The United Steel Workers (USW) went on strike at an aluminum oxide plant after its collective bargaining agreement expired. Management responded with a “last, best and final” proposal to end the dispute. The workers rejected this contract proposal prompting the company to begin a lockout of bargaining unit employees the next day.

A company can initiate a lockout, which is a temporary work stoppage, during a labor dispute. Companies often use the lockout as a tactic to encourage the union to accept the proposals set forth by the company. Lockouts are riddled with landmines that can easily result in unsuspecting companies unlawfully locking out their employees. Extreme caution and proper legal counsel is prudent before a lockout.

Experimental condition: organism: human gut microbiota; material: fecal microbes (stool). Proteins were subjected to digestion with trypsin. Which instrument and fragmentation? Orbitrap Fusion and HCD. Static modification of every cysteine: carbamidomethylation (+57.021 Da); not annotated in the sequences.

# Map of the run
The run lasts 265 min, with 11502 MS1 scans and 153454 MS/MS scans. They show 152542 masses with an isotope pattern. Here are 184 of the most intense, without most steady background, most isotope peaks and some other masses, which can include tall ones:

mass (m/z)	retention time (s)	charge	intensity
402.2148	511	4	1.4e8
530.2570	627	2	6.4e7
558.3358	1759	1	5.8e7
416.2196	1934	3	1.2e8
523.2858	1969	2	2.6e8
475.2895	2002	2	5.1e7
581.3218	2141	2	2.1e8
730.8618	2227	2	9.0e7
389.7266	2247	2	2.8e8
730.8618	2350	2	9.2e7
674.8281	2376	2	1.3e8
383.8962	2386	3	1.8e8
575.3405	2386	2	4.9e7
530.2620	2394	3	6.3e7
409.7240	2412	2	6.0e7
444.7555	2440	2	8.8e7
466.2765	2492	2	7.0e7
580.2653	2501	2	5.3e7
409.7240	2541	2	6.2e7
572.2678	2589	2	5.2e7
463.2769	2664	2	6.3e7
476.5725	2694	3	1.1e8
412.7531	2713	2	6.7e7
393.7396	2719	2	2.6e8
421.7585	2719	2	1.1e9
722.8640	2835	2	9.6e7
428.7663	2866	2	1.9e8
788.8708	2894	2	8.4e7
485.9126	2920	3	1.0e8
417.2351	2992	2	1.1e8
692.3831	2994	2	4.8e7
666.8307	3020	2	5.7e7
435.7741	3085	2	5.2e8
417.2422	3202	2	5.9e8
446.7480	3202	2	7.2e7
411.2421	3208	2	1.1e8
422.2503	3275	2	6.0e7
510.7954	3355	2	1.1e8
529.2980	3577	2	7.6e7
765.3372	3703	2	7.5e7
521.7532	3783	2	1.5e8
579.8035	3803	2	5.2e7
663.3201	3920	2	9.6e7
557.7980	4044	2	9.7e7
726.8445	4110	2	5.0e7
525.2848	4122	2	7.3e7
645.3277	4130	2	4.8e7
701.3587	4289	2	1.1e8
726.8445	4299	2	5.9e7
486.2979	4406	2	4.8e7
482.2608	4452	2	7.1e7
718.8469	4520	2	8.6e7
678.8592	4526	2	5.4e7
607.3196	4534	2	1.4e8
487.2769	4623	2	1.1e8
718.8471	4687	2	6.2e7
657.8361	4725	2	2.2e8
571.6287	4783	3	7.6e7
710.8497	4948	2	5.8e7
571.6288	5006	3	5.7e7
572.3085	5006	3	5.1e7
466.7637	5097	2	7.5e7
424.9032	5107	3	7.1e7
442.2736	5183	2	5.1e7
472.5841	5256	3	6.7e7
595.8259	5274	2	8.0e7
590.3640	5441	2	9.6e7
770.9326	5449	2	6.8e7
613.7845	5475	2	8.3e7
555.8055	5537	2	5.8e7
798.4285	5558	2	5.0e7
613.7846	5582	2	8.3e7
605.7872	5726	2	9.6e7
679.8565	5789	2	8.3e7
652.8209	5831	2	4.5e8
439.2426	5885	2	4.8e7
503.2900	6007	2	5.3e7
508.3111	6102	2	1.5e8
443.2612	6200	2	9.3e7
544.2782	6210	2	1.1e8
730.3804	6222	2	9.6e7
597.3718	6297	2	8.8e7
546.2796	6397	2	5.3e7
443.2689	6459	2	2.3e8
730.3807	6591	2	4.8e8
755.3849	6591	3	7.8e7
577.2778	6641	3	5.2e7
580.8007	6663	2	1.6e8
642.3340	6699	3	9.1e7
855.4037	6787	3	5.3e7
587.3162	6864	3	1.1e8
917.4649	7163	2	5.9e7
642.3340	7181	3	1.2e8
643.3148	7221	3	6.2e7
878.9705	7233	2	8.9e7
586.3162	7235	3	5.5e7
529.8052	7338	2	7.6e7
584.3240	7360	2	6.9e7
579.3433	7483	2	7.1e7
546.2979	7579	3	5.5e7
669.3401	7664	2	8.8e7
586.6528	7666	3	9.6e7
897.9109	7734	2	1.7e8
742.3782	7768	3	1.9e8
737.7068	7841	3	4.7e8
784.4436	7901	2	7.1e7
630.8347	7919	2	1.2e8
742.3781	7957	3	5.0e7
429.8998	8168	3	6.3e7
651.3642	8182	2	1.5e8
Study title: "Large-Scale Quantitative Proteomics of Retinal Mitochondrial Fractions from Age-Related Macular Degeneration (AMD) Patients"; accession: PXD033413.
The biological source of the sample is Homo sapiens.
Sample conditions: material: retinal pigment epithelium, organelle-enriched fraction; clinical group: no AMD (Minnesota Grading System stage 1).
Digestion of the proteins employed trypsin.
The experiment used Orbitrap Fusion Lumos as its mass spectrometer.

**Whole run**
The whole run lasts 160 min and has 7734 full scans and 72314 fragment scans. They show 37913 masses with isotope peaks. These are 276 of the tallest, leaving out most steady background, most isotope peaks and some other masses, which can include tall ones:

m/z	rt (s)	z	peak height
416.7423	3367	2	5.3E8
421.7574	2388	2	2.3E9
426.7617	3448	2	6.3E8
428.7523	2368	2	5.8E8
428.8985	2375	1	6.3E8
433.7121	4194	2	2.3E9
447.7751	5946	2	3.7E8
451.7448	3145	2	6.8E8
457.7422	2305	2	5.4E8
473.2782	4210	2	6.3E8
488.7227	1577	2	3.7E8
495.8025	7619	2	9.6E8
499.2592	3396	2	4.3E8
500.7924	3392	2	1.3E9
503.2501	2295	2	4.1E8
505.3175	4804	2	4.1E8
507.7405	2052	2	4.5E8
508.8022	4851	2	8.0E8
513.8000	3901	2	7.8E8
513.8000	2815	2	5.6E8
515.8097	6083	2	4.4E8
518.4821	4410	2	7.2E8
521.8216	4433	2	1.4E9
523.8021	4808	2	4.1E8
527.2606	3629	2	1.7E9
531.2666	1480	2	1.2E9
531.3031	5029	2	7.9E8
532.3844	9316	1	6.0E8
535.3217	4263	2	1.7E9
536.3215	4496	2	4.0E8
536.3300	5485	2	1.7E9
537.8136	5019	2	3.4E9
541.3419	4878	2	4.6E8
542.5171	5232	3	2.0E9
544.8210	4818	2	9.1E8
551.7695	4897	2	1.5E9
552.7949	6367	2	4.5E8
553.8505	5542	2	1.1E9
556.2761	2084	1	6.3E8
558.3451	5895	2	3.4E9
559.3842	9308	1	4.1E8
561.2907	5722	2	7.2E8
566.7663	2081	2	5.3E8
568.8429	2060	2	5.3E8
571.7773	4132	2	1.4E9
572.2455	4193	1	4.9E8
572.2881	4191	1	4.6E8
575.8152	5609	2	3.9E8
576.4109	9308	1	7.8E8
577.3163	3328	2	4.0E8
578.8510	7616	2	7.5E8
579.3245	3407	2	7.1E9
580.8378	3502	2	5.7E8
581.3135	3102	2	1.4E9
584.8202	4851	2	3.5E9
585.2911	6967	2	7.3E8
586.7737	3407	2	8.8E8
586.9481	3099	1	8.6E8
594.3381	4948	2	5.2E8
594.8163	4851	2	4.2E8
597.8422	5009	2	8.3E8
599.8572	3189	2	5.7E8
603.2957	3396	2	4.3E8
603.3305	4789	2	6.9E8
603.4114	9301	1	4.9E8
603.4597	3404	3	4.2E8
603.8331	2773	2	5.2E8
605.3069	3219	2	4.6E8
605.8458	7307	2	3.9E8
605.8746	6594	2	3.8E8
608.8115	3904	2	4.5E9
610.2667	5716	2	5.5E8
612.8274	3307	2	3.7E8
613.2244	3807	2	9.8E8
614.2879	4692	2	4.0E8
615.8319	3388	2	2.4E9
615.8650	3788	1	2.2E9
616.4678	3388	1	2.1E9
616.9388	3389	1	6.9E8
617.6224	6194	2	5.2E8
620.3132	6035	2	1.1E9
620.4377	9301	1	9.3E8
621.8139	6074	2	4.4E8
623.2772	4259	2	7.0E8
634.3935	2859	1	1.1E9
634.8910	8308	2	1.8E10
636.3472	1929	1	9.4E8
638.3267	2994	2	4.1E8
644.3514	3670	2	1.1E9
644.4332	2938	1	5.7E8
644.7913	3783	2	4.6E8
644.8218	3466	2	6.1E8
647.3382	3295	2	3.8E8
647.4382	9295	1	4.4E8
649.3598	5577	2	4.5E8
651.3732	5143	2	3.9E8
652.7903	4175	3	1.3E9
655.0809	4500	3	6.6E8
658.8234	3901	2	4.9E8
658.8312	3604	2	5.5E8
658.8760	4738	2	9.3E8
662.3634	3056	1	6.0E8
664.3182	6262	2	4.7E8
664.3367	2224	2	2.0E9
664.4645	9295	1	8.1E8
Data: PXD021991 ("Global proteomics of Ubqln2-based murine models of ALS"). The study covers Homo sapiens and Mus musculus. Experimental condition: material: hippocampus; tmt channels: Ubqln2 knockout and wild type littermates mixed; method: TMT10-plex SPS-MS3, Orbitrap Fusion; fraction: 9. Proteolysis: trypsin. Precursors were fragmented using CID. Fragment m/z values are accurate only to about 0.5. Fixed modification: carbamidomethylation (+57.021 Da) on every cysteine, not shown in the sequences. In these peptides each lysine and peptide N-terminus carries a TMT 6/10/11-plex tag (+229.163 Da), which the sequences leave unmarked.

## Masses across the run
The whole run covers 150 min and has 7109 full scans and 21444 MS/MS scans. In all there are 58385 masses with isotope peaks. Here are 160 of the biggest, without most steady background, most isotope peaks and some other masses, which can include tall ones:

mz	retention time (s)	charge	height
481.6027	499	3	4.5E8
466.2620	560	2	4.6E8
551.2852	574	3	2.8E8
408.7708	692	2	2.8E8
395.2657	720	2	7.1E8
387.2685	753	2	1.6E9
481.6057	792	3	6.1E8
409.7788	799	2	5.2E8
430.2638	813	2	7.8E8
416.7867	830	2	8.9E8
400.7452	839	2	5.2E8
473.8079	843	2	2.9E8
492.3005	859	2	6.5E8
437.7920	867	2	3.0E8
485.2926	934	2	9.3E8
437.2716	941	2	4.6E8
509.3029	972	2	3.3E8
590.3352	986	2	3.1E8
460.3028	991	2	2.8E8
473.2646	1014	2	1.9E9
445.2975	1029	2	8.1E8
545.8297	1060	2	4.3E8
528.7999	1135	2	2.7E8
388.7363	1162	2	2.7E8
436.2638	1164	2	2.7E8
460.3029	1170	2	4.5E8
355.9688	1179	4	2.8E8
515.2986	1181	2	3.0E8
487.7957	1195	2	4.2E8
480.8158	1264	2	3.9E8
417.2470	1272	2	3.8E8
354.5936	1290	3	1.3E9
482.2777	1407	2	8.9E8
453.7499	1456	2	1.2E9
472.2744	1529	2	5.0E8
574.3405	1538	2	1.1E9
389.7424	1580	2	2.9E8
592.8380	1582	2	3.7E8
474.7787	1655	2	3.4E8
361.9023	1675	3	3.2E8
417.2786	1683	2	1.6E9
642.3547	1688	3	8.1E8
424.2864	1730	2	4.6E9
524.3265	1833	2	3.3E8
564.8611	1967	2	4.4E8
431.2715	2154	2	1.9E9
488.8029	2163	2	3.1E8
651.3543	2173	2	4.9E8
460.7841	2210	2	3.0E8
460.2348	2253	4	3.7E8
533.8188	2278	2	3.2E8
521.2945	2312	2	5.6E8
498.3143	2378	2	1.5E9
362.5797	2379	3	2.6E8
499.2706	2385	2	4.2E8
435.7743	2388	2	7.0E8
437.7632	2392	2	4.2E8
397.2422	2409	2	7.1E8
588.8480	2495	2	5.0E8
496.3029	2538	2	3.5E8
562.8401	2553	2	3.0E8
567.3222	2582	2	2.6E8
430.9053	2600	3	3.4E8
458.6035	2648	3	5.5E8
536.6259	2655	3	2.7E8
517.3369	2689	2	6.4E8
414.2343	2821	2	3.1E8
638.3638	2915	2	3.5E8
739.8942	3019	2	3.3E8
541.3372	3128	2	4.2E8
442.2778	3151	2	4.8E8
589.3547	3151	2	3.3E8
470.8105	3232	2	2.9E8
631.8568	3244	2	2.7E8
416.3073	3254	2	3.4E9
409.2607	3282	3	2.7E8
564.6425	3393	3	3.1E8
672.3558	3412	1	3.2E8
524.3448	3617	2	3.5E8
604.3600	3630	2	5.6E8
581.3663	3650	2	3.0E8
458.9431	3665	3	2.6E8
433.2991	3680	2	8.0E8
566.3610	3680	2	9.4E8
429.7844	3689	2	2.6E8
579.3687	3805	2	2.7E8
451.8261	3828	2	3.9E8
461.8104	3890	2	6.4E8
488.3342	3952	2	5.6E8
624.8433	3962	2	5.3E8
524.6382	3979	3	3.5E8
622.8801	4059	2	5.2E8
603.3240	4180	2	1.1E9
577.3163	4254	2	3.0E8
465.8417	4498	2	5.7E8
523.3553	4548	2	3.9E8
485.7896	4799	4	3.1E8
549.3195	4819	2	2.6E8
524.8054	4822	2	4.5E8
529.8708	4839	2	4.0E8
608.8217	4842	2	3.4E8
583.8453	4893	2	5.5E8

The USW alleged that this lockout was unlawful because the company locked out the employees based on permissive rather than mandatory subjects of bargaining. The parties had engaged in bargaining about retiree health insurance, a permissive subject, which the company included in its proposal along with several mandatory bargaining subjects. The NLRB regional director concluded that just because a party is engaged in a lockout does not mean that the party has conditioned its willingness to enter into an agreement on acceptance of all of its proposals. Here, the company continually indicated that it was looking for an overall agreement and never expressly predicated reaching an agreement on its retiree benefit demands. Based on this, the lockout was lawful.